Kaya Scodelario and Lyndsy Fonseca, as it turns out, aren't the only ones who got a peek at the script for The Hunger Games.' The author of The Hunger Games Trilogy, Suzanne Collins, took over screenwriting duties for Lionsgate's film adaptation and then passed her work along for revisions. An early draft made its way out and while no review or gritty details have been reported, they did indicate that the film is aiming for a PG-13 rating.

The buzz is that this will the next "Twilight" or "Harry Potter" film franchise, so the formula should be just as easy, shouldn't it? Well, if you've read the book(s), you're well aware that it tends to get very violent at times. If you haven't read any of them yet, what's the holdup?? For now, here's a brief summary: The trilogy follows the story of Katniss Everdeen, a 16-year-old girl living in one of Panem's 12 districts. Once a year each district is required to send one boy and one girl into a televised death-match called (the Hunger Games) where they're forced to fight for their lives until just one is left. This year is Katniss' unlucky year.

Many of the tributes – the term applied to the Hunger Games contestants – meet fairly grisly ends. They're equipped with a variety of weaponry from knives to bows and arrows to spears and let's not forget about the often-deadly environmental obstacles either. The battle also takes place in an area infested with tracker jackers, which are armed with deadly venom, and then there are the poisonous berries which seduce and kill starving tributes. How can you possibly depict the frequently graphic deaths of mere teenagers without venturing into rated-R territory? Being an adult fan, the images my mind conjures would far exceed a PG or PG-13 rating, but apparently the filmmakers have found a way to get it done. Nina Jacobson, the film's producer, has said "It's always going to be an intense subject matter, but you can tell the story with some restraint." She added, "The only people these books are not for are those under 12. The movie will be the same."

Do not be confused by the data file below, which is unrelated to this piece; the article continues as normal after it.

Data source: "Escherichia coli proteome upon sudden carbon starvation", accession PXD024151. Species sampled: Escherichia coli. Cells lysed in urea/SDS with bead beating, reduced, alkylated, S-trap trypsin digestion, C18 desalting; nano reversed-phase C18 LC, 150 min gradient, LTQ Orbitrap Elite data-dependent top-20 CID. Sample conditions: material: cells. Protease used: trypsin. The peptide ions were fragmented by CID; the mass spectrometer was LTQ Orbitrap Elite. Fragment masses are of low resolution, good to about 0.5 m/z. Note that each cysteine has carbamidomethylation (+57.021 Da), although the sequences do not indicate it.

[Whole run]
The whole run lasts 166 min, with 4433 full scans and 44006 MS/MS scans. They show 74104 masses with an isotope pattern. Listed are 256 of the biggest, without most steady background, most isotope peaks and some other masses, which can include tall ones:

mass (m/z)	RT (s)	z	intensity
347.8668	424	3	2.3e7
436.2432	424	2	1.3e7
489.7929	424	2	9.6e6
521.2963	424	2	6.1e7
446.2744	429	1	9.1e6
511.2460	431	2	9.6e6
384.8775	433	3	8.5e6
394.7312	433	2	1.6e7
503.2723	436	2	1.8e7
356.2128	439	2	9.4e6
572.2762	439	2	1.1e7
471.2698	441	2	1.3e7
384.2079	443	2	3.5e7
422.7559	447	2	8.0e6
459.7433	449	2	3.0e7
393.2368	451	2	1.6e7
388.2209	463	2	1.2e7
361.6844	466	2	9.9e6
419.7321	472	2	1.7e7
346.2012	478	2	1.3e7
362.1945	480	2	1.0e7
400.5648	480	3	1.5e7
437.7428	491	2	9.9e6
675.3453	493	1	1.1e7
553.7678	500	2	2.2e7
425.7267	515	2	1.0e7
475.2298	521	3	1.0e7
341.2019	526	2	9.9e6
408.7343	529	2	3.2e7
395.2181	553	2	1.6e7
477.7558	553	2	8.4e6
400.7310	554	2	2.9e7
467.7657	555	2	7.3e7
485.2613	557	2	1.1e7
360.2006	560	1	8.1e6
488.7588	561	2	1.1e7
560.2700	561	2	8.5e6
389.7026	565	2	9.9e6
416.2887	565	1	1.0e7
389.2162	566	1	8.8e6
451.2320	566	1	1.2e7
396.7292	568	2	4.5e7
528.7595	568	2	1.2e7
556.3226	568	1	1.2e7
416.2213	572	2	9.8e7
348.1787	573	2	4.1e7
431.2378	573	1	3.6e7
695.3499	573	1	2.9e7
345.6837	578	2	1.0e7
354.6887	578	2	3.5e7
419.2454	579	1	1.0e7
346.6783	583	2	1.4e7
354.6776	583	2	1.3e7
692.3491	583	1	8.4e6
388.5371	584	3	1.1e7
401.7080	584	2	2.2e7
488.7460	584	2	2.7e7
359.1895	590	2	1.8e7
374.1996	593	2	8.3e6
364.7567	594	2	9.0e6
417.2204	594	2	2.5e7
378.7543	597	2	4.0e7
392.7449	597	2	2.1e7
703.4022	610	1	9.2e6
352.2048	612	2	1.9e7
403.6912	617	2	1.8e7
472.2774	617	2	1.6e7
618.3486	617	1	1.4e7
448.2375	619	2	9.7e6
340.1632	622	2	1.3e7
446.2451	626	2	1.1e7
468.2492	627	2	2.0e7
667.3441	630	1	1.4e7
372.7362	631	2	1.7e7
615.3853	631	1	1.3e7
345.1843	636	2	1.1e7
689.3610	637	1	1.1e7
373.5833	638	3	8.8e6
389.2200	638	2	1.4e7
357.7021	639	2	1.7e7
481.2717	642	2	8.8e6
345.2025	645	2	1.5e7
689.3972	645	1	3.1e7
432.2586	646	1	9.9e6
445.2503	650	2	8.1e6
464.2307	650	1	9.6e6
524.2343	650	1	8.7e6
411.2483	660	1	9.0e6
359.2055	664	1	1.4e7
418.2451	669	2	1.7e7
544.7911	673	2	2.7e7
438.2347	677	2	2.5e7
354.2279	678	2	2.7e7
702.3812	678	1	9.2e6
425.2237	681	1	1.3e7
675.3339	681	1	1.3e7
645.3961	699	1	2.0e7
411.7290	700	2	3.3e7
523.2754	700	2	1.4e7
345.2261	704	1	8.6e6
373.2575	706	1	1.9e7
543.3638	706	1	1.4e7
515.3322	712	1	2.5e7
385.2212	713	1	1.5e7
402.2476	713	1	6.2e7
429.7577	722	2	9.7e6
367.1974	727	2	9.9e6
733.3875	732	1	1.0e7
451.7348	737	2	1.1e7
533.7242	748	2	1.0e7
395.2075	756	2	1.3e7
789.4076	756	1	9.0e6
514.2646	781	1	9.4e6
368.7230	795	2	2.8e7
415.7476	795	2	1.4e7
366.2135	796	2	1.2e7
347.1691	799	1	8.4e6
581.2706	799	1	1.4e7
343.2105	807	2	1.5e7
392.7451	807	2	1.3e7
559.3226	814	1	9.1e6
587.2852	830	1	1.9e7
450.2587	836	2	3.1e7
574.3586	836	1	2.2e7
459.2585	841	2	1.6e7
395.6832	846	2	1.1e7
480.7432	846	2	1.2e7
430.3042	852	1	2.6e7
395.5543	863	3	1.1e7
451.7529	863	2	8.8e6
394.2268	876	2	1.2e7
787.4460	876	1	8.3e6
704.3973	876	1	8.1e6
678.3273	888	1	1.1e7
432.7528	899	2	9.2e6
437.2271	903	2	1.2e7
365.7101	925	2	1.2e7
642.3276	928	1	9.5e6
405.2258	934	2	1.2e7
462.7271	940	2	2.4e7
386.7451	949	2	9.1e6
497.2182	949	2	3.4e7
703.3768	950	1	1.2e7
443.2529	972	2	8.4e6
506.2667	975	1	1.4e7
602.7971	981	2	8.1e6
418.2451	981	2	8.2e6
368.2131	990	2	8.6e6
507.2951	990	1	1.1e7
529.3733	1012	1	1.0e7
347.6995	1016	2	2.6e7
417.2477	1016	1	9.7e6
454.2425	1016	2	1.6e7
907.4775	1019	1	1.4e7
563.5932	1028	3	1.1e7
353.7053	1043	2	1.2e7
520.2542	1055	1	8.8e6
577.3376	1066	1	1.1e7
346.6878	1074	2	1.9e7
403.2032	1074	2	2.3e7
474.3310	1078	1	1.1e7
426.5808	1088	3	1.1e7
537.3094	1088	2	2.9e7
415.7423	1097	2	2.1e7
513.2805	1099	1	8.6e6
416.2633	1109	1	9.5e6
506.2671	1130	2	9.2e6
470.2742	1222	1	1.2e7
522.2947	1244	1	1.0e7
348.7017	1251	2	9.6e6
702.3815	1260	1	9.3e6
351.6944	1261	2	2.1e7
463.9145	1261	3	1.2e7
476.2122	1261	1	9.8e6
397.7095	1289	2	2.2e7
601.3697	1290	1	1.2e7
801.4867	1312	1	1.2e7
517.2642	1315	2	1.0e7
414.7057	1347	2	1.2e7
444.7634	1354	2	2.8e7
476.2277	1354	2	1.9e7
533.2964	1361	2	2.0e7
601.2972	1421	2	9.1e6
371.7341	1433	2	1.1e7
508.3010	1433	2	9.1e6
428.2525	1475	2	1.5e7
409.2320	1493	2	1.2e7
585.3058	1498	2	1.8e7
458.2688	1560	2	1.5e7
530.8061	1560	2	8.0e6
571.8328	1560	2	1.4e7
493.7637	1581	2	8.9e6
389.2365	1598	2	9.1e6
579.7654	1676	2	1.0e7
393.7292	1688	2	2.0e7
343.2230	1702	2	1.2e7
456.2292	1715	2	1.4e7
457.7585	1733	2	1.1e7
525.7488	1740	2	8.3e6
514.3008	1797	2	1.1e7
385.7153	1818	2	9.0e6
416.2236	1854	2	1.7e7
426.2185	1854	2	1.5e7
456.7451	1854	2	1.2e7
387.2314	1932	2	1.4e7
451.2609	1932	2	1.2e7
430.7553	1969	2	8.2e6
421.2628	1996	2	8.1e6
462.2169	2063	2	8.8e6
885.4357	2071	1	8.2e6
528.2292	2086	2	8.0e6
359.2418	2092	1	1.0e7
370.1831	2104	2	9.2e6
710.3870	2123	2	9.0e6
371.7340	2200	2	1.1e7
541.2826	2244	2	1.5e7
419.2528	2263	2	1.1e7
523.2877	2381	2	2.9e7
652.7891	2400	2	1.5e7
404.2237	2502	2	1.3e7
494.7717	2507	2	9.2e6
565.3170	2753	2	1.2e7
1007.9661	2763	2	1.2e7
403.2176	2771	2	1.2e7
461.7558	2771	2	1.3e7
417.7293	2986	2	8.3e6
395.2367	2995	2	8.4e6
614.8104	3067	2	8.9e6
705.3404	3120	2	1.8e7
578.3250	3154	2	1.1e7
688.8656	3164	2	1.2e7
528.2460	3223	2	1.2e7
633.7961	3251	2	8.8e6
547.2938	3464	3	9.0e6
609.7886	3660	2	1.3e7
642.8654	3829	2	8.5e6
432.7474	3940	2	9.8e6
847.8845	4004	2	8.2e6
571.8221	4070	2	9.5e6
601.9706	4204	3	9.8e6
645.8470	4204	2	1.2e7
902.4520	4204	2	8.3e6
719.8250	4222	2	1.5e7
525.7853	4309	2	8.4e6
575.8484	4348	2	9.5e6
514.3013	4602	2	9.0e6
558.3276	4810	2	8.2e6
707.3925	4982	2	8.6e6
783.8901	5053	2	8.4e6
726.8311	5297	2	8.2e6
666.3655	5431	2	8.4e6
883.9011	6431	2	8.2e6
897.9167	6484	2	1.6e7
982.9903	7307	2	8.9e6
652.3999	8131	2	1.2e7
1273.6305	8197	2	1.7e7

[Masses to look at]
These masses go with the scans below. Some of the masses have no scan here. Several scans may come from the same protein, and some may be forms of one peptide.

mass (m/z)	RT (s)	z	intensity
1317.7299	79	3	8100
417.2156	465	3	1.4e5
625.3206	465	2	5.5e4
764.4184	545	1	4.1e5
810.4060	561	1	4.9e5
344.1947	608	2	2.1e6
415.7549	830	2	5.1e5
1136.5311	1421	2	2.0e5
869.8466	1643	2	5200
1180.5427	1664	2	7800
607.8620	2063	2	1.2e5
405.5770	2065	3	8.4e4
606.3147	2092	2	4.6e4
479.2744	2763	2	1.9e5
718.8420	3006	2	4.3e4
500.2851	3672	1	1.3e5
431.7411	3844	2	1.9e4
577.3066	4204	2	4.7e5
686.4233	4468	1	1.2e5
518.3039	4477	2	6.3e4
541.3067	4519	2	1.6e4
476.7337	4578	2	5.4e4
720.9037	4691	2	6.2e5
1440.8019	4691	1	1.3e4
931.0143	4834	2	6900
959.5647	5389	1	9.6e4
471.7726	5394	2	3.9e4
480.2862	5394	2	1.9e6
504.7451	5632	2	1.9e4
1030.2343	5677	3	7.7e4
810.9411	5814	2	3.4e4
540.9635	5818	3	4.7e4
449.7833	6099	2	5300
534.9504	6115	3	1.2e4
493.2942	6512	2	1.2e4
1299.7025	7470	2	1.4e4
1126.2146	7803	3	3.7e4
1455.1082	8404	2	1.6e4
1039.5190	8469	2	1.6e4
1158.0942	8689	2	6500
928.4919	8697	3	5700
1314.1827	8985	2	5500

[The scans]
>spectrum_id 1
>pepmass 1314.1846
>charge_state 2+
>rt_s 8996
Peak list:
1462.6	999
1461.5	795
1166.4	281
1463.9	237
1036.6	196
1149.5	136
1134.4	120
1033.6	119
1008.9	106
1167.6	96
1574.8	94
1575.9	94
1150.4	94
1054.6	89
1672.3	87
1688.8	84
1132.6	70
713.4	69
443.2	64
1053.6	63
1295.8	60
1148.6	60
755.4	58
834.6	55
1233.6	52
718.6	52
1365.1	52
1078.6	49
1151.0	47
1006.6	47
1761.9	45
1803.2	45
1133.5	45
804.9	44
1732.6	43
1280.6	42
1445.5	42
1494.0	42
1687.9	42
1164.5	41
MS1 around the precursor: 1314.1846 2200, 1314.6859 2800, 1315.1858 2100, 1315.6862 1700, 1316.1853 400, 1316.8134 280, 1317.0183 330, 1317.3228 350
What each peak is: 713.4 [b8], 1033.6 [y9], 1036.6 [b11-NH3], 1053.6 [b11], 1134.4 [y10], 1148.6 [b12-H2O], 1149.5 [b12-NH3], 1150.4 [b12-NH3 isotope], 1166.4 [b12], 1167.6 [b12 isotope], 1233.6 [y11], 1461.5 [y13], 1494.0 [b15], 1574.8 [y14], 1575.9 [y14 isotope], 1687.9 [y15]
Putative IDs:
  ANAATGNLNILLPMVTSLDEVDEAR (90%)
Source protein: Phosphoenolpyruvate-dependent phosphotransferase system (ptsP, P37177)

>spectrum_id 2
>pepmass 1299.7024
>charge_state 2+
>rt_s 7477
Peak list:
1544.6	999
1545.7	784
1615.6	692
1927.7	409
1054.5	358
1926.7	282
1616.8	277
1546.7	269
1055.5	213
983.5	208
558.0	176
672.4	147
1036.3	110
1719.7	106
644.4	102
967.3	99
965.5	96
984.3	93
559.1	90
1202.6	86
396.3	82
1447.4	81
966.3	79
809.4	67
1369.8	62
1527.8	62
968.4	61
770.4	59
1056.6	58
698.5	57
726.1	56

As amazing as an R-rated "Hunger Games" movie might be, it stands to reason that the filmmakers had little choice but to tailor it to a PG-13 rating. If "Hunger Games" is going to be the next "Harry Potter" or "Twilight" and aim to achieve similar success (which the literary trilogy certainly deserves), it's going to have to be viewable by the younger readers that will make up a large part of the movie's audience. Even still, some of the scenes in the film will certainly have to push the limits of the PG-13 rating if they are to closely follow the book. A reader can take the incidents as far as they choose to, being limited only by their own imaginations, but balancing restraint vs. authenticity is a daunting task. This will definitely need to be taken into account since moviegoers young and old will only be presented with one depiction.

What do you think? <poll> The movie adaptation should depict the story: in full graphic detail - thus earning an "R" rating. in a more subdued style - so that a PG-13 rating will allow the trilogy's younger readers to see it. </poll>
Despite its vividly descriptive language, The Hunger Games won’t be as easy to adapt as it's multi-book to movie predecessors. An early copy of the script, the film seems to be a point-by-point retelling of the Games, so the question remains: how can any studio show brutal child-on-child violence and still pull off a PG-13 rating? Will limiting themselves in it's production hurt the final product?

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